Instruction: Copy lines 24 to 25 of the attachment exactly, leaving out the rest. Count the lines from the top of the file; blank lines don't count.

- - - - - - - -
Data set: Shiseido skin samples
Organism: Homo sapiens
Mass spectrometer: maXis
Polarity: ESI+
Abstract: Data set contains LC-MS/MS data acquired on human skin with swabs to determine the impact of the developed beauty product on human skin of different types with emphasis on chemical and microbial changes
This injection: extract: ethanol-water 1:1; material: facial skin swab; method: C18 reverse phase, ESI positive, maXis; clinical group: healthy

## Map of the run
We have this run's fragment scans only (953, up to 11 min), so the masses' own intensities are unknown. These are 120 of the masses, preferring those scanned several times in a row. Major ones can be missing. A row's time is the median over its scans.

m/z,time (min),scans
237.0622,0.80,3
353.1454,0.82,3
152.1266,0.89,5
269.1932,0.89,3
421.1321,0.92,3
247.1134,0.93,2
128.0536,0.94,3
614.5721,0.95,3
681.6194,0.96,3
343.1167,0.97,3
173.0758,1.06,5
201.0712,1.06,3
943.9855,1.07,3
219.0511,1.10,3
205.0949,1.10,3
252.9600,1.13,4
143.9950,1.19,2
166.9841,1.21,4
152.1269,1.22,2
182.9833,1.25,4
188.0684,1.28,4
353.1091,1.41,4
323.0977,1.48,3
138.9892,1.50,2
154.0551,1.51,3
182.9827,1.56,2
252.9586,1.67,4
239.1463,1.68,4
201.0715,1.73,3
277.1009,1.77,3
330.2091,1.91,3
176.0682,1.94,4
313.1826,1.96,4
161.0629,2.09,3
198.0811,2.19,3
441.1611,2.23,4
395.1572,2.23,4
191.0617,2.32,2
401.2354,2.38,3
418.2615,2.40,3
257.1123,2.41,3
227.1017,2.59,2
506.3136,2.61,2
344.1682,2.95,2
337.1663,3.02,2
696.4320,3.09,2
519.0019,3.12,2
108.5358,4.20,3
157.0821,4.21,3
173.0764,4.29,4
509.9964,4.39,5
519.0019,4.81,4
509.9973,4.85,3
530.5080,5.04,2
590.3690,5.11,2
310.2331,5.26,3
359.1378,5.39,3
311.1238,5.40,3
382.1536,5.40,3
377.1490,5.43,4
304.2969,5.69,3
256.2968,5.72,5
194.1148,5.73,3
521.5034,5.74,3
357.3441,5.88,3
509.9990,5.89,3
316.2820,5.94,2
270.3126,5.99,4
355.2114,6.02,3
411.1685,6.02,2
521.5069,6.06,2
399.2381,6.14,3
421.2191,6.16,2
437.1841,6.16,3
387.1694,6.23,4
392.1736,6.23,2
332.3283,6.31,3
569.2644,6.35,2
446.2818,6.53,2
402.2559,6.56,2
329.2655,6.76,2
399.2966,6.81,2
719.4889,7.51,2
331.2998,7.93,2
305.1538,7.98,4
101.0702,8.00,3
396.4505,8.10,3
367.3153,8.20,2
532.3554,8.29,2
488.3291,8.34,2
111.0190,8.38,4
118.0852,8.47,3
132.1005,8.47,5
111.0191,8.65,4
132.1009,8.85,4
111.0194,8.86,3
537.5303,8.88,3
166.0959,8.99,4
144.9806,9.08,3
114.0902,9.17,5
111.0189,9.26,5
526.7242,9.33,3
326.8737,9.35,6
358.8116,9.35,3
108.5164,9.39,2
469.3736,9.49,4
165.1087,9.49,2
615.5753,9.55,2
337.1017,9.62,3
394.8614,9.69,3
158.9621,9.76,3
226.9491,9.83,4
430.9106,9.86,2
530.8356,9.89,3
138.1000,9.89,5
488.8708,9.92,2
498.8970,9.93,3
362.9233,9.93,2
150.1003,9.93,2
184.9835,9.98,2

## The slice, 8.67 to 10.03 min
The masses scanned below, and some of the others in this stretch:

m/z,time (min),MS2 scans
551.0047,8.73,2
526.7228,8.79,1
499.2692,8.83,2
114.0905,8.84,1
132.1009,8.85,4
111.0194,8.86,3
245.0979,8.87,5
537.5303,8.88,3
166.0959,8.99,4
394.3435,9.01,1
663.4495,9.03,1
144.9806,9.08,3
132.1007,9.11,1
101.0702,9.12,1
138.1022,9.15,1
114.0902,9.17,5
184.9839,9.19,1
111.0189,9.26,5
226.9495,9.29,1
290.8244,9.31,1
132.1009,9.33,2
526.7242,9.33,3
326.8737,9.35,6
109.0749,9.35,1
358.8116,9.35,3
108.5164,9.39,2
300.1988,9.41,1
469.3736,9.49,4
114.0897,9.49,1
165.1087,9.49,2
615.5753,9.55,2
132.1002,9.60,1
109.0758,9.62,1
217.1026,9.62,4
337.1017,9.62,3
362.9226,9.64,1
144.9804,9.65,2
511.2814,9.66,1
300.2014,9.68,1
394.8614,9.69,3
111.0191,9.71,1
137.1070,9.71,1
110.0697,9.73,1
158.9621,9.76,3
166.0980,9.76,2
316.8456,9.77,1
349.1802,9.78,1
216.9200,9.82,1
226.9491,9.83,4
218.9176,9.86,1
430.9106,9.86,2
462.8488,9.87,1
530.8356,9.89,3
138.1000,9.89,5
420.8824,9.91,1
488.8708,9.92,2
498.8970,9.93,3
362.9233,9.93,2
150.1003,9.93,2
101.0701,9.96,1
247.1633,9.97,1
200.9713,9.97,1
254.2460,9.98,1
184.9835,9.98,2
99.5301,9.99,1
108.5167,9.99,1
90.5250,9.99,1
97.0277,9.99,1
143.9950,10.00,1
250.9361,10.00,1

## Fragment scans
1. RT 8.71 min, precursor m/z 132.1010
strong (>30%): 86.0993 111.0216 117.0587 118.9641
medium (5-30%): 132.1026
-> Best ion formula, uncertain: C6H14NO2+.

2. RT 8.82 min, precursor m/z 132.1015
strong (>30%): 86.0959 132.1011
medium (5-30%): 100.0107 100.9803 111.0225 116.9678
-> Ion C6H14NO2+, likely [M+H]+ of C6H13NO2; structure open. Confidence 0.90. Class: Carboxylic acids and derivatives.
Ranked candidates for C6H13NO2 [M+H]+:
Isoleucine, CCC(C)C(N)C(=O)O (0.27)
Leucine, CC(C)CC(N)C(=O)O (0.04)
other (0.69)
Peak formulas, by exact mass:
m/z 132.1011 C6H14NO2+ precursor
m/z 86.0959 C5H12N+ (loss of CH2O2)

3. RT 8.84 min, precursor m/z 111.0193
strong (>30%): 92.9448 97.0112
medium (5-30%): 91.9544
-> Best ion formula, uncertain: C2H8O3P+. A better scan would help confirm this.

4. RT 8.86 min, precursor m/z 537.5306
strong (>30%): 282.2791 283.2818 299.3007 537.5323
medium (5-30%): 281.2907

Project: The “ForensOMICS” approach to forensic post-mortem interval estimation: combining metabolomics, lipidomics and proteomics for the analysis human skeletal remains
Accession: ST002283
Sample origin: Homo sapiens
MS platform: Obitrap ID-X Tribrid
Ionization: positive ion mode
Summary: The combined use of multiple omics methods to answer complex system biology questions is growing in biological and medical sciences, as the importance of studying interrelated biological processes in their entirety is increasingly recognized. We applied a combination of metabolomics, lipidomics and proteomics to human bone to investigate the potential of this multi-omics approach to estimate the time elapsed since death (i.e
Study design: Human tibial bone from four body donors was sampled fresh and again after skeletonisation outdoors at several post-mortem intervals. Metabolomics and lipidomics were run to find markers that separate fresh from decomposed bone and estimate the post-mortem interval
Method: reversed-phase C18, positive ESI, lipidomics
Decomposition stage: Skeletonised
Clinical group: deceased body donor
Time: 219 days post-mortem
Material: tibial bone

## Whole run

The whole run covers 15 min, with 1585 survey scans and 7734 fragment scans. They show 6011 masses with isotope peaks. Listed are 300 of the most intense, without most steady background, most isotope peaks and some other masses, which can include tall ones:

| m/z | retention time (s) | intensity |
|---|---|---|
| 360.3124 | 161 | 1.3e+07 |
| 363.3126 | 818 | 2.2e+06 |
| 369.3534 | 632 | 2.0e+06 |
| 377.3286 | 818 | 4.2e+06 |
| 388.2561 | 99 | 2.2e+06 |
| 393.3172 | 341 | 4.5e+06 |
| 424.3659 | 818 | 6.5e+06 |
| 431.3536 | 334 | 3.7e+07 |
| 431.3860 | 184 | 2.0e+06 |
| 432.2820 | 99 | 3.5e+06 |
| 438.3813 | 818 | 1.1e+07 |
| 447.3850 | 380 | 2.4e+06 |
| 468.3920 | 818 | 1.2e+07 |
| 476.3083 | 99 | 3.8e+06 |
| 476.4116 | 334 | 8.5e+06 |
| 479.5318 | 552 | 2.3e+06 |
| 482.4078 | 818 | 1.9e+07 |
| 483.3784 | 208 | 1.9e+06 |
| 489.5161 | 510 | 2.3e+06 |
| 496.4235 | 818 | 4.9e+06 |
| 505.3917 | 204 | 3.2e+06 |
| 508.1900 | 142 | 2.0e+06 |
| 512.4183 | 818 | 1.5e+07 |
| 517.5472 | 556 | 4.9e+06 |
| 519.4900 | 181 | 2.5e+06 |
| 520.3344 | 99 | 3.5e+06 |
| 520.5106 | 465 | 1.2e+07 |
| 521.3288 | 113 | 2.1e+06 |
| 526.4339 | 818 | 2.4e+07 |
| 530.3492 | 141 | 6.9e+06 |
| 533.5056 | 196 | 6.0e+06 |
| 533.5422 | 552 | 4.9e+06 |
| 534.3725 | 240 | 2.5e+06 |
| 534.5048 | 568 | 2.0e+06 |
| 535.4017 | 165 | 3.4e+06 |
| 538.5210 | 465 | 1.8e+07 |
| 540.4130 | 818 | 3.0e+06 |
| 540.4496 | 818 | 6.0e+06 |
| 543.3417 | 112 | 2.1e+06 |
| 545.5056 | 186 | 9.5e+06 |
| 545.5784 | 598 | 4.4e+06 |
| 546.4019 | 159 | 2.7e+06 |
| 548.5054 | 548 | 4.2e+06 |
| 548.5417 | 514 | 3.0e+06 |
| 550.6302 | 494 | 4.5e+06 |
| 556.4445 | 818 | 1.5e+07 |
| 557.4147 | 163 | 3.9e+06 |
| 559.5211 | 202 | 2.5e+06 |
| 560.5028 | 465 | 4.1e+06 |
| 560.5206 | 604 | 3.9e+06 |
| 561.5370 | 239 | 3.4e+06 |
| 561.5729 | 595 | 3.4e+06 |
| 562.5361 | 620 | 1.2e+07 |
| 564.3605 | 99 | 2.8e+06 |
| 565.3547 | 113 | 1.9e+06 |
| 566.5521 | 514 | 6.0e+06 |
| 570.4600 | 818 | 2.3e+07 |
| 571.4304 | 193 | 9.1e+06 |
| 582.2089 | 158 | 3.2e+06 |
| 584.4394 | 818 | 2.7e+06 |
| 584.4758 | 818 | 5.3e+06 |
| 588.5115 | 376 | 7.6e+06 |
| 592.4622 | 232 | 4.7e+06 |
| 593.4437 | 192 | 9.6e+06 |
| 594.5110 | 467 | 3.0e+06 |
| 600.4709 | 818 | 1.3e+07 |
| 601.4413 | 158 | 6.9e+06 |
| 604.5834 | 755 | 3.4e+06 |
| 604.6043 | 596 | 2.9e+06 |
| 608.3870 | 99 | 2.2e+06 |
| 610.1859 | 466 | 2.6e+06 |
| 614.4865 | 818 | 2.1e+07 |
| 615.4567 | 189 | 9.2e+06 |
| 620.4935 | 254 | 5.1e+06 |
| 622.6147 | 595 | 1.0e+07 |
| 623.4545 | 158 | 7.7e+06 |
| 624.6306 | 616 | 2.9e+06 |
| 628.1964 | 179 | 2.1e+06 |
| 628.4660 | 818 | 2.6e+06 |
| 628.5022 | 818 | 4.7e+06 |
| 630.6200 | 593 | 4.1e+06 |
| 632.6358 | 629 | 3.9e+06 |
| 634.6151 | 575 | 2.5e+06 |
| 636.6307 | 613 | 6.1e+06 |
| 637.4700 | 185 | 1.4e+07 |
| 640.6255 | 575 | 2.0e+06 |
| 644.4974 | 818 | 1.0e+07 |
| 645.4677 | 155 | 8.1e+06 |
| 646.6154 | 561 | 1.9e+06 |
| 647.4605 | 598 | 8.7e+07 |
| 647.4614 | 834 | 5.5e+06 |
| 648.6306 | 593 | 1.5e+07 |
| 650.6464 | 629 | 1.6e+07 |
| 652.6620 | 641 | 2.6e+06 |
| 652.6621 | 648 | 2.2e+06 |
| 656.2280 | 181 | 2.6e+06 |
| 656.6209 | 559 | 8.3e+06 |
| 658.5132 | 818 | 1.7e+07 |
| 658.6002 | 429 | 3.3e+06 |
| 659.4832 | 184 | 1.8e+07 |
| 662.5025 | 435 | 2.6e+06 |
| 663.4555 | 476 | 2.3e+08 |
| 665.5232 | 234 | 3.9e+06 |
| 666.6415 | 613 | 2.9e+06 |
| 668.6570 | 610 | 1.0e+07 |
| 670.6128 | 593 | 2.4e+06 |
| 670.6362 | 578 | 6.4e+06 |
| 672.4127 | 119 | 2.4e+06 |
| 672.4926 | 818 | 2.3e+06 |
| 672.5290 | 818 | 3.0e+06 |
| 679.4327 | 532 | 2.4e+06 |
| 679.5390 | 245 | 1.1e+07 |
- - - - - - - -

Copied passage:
205.0949,1.10,3
252.9600,1.13,4